London’s National Portrait Gallery has agreed to turn down a $1.3 million donation from the Sackler family, the prominent family that owns and controls Purdue Pharma and has been accused of helping to fuel the U.S. opioid epidemic by illegally marketing the painkiller OxyContin.
In a statement, the museum and the family’s charitable organization, the Sackler Trust, described the decision as a joint one.
“It has become evident that recent reporting of allegations made against Sackler family members may cause this new donation to deflect the National Portrait Gallery from its important work,” a spokesperson for the Sackler Trust said. The spokesperson “vigorously denied” those allegations, but said the trust didn’t want them to become a distraction for the gallery’s work.
The gallery’s leaders have spent more than a year deciding whether to turn down the donation to support a renovation and new developments, according to the website Artnet News, which first reported the decision.
Museums have faced increasing pressure over their acceptance of money from the Sackler family. Activist and photographer Nan Goldin, who has staged high-profile protests at museums and galleries bearing the Sackler name, has said she would not work with the National Portrait Gallery on a possible project if it took money from the Sackler Trust.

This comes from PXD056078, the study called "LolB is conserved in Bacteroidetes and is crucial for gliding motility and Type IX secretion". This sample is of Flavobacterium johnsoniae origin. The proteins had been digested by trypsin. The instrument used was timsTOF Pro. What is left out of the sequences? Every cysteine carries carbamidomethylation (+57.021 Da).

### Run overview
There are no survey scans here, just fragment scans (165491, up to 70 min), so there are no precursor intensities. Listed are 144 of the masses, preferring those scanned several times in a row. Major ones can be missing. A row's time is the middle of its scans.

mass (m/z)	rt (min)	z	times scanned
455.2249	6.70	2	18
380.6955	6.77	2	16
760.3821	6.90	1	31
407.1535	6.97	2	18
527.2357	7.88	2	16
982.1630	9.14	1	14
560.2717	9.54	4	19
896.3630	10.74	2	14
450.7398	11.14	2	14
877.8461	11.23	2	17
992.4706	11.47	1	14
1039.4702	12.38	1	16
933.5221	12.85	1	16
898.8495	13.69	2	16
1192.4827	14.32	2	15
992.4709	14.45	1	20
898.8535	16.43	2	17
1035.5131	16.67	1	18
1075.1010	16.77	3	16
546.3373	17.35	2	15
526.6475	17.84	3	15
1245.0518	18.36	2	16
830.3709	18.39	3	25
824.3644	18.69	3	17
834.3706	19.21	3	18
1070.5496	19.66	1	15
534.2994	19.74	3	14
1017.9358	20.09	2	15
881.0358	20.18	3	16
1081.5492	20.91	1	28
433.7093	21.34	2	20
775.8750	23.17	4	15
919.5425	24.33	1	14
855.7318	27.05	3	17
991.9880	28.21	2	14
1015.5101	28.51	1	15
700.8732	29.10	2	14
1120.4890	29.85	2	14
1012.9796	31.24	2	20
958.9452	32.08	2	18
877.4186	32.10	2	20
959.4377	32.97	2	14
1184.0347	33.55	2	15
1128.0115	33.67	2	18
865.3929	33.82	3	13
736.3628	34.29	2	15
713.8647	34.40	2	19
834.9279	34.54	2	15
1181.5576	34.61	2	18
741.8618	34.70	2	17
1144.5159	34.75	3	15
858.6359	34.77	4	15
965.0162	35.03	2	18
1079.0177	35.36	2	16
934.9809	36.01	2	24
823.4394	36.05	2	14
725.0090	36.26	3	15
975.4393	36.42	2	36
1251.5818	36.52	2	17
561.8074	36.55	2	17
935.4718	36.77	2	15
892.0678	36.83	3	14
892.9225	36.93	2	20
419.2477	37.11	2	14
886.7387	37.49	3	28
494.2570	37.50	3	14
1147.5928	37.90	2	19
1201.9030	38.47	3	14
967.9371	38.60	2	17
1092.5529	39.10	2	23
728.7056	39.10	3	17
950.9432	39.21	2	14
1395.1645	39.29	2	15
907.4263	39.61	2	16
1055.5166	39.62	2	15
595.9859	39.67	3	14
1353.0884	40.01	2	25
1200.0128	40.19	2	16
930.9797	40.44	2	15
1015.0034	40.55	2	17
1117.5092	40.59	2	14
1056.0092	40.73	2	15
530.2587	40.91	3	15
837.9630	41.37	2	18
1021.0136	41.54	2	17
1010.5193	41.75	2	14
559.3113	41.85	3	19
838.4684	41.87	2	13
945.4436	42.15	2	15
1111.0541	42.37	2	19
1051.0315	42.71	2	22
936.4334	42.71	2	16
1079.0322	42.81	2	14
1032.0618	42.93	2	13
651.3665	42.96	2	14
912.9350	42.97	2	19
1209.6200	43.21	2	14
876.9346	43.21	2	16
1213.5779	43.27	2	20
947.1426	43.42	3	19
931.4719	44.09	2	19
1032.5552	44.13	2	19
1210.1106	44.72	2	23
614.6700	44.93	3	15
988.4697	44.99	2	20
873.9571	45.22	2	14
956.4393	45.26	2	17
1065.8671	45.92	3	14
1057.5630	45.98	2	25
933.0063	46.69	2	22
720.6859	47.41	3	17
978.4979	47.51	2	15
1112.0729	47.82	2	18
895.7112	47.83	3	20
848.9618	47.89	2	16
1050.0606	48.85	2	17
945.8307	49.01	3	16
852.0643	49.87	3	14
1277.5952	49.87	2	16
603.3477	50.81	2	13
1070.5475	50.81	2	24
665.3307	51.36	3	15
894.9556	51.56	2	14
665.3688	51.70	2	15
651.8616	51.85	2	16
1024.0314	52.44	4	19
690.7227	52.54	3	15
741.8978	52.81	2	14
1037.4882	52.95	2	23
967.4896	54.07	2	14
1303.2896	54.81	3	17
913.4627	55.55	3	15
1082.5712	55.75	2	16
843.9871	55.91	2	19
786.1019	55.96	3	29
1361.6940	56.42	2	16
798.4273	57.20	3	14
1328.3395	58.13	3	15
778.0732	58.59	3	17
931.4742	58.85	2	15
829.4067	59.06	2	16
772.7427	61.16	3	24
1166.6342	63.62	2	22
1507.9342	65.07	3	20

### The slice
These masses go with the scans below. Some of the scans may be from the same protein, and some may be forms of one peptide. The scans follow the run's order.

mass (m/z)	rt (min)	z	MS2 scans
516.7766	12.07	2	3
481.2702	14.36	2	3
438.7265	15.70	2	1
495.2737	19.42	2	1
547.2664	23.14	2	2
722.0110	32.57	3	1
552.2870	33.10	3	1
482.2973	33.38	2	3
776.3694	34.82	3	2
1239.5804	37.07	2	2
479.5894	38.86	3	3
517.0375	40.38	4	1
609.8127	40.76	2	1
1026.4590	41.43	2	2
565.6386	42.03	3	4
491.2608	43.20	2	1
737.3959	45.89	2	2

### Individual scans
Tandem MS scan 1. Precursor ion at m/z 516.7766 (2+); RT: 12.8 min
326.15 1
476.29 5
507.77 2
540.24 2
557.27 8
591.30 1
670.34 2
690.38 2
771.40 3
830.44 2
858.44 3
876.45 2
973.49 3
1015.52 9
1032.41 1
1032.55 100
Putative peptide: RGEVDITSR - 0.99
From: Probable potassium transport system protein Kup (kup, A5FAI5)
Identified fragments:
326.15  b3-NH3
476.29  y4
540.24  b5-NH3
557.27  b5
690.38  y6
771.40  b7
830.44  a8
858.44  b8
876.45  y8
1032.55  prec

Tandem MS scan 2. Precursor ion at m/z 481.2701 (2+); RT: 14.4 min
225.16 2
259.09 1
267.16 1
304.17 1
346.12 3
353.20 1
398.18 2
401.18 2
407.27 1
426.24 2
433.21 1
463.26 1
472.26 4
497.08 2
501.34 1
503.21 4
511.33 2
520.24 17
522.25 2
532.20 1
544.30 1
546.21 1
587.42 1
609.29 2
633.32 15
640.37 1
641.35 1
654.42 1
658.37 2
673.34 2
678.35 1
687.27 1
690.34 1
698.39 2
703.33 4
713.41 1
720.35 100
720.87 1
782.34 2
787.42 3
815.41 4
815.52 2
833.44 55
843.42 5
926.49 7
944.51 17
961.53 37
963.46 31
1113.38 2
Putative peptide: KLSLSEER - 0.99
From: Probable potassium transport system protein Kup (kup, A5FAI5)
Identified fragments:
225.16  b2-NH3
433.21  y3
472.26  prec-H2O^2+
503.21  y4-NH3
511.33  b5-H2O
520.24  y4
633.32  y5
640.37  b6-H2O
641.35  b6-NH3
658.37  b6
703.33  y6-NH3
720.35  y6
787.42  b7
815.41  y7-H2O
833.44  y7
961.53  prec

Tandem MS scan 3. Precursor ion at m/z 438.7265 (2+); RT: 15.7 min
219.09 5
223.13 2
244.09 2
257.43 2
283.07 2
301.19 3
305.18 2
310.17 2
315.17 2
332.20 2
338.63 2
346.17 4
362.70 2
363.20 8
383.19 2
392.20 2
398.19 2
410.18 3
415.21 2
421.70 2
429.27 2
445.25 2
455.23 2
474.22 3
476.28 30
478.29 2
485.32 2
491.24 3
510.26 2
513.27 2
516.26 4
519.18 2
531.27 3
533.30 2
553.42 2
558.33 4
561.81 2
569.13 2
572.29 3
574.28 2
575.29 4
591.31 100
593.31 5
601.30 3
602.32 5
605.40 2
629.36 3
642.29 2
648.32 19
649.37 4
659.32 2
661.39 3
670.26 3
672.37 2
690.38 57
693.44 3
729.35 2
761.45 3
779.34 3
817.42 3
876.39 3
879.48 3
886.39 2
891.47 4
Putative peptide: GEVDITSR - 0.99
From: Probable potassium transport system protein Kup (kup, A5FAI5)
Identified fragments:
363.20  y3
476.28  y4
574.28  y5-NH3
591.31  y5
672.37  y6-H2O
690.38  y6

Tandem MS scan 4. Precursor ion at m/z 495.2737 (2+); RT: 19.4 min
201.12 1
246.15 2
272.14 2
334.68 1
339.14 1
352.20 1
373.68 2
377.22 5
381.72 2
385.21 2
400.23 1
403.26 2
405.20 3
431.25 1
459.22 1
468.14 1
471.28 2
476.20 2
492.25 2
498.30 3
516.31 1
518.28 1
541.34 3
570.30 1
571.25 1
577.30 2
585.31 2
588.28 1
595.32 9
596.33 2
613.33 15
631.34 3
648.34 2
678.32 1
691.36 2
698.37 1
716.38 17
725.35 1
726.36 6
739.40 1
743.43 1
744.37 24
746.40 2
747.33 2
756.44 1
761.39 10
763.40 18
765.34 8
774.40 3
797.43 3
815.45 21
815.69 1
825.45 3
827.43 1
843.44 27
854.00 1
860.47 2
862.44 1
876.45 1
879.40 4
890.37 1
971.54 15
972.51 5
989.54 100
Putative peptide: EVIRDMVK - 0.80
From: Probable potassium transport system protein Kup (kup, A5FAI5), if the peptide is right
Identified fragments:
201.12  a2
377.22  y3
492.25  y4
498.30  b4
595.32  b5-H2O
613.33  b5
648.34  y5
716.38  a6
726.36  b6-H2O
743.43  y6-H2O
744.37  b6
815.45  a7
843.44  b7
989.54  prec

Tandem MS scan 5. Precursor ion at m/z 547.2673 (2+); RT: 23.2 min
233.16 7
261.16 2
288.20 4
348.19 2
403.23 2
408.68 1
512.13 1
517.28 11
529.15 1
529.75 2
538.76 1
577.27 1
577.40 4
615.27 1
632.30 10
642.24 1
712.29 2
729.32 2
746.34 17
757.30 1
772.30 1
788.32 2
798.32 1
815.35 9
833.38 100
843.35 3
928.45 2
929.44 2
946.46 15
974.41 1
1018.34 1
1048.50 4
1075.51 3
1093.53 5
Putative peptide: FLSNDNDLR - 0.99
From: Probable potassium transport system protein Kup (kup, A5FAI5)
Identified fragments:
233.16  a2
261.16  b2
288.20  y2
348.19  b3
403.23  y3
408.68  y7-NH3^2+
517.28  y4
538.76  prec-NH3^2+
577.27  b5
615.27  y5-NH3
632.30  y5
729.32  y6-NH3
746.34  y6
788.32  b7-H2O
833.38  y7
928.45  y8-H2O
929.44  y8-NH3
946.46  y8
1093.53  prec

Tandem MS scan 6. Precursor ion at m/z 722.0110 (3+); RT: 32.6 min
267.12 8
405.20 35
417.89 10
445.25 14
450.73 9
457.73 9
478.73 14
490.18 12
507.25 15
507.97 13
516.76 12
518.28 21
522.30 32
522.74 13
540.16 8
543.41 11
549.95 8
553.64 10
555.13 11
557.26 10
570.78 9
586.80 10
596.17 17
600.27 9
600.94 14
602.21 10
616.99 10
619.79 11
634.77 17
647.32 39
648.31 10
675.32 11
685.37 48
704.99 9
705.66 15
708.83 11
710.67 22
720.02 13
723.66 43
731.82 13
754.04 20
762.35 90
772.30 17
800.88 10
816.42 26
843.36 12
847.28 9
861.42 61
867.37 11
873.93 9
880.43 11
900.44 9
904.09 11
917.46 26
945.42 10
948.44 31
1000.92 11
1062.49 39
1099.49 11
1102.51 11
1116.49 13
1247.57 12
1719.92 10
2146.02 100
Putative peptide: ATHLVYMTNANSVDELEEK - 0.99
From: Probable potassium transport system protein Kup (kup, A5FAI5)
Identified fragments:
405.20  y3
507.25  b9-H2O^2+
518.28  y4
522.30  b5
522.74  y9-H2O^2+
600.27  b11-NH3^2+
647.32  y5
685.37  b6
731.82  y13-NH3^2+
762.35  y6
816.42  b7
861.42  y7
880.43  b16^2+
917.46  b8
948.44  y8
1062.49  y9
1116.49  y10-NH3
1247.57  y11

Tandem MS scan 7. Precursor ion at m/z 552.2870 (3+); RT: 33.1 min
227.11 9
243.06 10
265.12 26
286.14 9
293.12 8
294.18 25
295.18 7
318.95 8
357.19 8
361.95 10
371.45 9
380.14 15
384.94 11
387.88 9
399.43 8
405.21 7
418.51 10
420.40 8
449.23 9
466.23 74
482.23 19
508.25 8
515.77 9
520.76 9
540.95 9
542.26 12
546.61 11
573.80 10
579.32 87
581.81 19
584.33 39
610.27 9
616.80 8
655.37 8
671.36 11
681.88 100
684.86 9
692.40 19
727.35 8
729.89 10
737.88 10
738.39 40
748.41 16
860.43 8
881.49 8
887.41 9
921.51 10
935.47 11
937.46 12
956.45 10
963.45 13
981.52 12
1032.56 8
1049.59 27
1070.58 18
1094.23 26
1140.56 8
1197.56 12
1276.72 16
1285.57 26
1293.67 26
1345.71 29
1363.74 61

At a protest last month at the Sackler Center for Arts Education at the Guggenheim in New York City, activists handed out fake prescriptions featuring emails from Richard Sackler, Purdue’s former president. The emails were uncovered amid an ongoing lawsuit by the state of Massachusetts against Purdue and some of the Sackler family. That lawsuit alleges that Purdue, the Sackler family, and company executives misled prescribers and patients about the addictive nature of OxyContin as they aimed to boost prescriptions.
“We have to hammer on the abusers in every way possible,” Sackler wrote in an email in February 2001. “They are the culprits and the problem. They are reckless criminals.”
Two weeks after the Guggenheim protest, STAT and ProPublica published a secret deposition of Richard Sackler that was part of a court case in Kentucky. That document, part of a cache of sealed court records STAT had fought for almost three years to make public, showed that Sackler had embraced a plan to conceal OxyContin’s strength from doctors in the late 1990s.
In a statement, National Portrait Gallery chair David Ross acknowledged the Sackler family’s support of the arts over the years, but said the organization understands and supports the decision not to move forward with the donation.